A deeply original exploration of the power of spontaneity - and why it's essential to our wellbeing, both as individuals and as a society.
Why is it hard to fall asleep the night before an important meeting? Or be charming and relaxed on a first date? What is it about a comedian whose jokes fall flat or an athlete who chokes? In all these cases, spontaneity is elusive. In Trying Not to Try, Edward Slingerland shows us how we can harness its power and become more effective.
We've long been told that the way to achieve our goals is through careful reasoning and conscious effort, but recent research suggests that many aspects of a satisfying life are best pursued indirectly. The early Chinese philosophers knew this, and they wrote extensively about how we can achieve wu-wei (ooo-way) - an effortless, spontaneous way of being in the world.
Through stories of mythical creatures and drunken cart riders, jazz musicians and Japanese motorcycle gangs, Slingerland effortlessly blends Eastern thought and cutting-edge science to show us how we can embody a spontaneous way of being and live more fulfilling lives.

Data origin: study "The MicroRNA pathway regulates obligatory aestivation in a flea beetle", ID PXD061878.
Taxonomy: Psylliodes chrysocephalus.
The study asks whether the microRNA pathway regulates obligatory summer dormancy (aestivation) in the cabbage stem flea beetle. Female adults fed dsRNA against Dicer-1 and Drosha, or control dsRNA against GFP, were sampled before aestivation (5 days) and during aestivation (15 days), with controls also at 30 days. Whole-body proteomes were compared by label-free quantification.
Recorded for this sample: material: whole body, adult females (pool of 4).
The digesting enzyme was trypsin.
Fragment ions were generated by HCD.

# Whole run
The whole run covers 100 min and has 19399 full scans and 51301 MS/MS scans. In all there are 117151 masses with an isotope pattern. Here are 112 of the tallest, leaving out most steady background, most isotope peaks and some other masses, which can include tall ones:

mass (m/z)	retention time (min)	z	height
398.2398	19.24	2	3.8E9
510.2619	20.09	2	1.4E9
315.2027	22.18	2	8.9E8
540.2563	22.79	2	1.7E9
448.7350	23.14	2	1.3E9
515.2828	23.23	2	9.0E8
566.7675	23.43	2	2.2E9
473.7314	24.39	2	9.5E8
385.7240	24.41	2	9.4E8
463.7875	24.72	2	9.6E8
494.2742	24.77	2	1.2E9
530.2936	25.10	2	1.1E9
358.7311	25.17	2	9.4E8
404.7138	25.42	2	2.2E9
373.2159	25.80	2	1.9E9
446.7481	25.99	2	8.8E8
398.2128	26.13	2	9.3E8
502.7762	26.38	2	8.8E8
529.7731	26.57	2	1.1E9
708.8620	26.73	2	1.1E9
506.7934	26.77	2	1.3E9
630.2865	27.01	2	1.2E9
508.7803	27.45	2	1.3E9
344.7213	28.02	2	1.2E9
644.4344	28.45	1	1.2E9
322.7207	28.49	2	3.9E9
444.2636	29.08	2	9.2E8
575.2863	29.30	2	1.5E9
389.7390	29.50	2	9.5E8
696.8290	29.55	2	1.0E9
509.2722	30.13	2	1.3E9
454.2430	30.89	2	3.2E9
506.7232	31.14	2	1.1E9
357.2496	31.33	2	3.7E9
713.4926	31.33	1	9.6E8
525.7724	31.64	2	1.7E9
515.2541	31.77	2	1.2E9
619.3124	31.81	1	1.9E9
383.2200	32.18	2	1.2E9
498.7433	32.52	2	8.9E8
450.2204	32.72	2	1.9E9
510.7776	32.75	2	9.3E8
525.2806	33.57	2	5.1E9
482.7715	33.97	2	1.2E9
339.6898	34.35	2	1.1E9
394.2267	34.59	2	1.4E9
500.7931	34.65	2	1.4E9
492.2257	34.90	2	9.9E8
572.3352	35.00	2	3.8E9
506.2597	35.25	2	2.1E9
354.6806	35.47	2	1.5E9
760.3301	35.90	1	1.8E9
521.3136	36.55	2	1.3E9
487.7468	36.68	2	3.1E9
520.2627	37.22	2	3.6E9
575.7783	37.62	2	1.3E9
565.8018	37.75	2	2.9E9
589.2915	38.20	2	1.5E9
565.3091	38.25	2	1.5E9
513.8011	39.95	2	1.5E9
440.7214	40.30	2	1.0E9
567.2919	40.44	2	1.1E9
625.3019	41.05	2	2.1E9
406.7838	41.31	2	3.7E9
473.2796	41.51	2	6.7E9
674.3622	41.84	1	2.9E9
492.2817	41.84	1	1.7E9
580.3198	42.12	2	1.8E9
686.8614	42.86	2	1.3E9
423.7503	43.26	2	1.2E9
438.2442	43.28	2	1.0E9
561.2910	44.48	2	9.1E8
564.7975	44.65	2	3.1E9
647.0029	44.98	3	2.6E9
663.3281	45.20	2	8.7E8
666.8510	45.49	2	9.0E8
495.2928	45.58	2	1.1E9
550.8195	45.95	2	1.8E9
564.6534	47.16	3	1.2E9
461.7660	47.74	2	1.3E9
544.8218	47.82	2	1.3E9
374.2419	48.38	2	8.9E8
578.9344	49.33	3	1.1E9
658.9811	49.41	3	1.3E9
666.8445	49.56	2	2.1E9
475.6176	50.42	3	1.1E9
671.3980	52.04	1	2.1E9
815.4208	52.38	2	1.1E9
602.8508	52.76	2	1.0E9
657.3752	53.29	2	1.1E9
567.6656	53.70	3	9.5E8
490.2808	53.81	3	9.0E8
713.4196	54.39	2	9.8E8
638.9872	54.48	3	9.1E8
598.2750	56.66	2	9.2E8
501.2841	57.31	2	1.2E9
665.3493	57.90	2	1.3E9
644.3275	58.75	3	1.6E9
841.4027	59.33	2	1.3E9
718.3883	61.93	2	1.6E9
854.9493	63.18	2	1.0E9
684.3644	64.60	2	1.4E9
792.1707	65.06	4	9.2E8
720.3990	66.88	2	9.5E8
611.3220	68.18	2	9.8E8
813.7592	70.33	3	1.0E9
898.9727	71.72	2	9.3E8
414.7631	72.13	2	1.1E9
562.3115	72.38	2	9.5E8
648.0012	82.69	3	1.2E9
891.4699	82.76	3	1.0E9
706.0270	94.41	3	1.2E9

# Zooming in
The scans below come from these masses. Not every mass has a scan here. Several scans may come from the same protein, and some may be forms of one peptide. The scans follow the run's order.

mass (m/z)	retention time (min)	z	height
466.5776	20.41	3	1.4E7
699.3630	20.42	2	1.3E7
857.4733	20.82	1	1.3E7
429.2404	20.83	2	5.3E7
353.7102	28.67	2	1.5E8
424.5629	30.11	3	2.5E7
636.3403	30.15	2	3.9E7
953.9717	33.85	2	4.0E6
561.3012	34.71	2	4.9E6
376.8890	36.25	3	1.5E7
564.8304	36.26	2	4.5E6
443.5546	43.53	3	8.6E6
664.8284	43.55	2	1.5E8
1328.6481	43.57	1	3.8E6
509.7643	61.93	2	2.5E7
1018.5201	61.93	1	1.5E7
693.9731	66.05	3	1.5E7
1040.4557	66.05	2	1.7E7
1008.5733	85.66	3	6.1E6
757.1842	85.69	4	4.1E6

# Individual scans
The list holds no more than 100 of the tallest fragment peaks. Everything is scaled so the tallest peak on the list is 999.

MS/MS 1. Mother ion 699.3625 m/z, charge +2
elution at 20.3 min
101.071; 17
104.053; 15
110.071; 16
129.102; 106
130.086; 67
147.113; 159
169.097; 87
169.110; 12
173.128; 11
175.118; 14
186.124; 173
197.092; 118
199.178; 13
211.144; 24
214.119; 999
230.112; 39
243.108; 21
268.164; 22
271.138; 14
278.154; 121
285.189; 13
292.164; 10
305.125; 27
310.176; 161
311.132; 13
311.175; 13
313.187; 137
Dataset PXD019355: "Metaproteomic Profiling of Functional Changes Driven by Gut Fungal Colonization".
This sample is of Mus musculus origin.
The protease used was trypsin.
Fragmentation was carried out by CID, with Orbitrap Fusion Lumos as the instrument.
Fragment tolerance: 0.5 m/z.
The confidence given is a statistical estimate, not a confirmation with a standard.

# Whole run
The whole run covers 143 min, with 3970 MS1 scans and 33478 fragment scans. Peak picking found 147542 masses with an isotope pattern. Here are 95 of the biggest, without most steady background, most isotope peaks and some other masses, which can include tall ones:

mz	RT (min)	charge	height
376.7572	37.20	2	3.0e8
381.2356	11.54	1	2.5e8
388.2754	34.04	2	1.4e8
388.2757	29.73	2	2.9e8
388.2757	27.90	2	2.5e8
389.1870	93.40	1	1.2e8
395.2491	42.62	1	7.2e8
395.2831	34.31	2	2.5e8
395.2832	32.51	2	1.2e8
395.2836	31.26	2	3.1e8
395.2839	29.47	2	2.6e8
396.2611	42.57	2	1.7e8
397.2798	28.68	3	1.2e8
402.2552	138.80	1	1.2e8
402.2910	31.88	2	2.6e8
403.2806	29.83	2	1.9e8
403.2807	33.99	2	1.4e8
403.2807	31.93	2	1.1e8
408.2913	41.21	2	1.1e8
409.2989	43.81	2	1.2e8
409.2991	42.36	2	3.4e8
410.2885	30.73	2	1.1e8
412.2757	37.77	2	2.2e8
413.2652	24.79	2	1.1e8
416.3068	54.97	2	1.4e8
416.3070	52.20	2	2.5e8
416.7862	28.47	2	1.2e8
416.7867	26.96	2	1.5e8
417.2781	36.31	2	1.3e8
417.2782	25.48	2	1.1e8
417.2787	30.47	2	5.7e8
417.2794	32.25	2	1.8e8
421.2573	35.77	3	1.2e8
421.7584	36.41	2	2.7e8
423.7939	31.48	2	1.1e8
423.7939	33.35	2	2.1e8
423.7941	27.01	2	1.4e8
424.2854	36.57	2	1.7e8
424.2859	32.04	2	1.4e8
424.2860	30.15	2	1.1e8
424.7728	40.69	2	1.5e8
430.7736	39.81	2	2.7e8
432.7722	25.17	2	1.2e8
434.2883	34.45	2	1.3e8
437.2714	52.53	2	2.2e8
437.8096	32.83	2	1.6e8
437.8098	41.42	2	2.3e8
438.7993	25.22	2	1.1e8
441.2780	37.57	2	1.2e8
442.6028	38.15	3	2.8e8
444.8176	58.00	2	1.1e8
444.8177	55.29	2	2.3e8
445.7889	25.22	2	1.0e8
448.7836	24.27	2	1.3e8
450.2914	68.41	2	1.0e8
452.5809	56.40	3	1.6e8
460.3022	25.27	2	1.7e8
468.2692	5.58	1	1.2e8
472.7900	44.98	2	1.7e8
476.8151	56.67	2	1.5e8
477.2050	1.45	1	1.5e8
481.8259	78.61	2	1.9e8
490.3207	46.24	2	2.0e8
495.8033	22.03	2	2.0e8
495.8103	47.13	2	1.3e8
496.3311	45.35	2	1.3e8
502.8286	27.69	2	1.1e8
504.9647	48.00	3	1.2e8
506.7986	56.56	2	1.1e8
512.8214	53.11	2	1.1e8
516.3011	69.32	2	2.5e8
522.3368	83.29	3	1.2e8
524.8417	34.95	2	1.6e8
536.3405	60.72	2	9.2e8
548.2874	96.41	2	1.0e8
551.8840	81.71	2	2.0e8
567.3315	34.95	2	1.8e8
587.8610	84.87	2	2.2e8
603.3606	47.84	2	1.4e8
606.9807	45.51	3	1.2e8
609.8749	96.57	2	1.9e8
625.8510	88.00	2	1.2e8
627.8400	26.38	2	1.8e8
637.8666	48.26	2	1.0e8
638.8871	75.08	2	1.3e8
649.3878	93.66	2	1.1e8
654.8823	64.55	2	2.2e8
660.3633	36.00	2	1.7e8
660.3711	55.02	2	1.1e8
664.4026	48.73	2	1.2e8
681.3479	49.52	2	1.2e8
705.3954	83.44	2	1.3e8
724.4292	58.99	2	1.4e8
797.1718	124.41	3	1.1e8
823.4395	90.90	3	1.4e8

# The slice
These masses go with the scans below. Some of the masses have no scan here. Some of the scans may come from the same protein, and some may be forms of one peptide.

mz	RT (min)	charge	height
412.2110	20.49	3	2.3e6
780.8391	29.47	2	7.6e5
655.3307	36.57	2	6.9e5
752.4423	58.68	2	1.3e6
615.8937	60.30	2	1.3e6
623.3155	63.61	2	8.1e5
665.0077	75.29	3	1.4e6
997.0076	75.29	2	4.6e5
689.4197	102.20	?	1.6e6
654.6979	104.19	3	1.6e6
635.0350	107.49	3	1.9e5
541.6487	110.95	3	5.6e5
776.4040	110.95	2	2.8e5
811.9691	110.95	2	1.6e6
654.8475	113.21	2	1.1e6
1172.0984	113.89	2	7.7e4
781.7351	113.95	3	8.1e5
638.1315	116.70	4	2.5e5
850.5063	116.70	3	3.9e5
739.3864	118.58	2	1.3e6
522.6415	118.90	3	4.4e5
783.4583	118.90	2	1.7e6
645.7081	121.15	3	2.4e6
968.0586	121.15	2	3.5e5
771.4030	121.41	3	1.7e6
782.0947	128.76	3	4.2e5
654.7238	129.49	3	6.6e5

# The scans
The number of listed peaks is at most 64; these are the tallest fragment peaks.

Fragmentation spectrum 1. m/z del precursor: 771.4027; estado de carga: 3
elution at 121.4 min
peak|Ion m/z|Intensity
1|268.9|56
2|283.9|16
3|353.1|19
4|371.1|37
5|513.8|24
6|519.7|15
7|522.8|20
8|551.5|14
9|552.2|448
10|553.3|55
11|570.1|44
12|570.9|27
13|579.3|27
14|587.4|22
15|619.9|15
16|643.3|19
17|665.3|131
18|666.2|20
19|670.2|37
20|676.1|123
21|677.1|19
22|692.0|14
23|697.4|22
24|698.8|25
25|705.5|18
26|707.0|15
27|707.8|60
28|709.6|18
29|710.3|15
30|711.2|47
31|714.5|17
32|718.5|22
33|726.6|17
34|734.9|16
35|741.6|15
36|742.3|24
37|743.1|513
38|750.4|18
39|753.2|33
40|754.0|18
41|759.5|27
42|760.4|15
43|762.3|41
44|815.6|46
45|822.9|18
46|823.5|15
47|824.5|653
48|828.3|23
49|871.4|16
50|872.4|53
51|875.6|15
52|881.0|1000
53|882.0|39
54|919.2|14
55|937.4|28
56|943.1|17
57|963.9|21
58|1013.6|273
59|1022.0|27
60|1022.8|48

Edward Slingerland is an internationally recognized expert in both early Chinese thought and the links between cognitive science and the humanities. He is Professor of Asian Studies, Associate Member in the Departments of Philosophy and Psychology, and holds the Canada Research Chair in Chinese Thought and Embodied Cognition at the University of British Columbia. He is the author of Effortless Action (2003) and What Science Offers the Humanities (2008).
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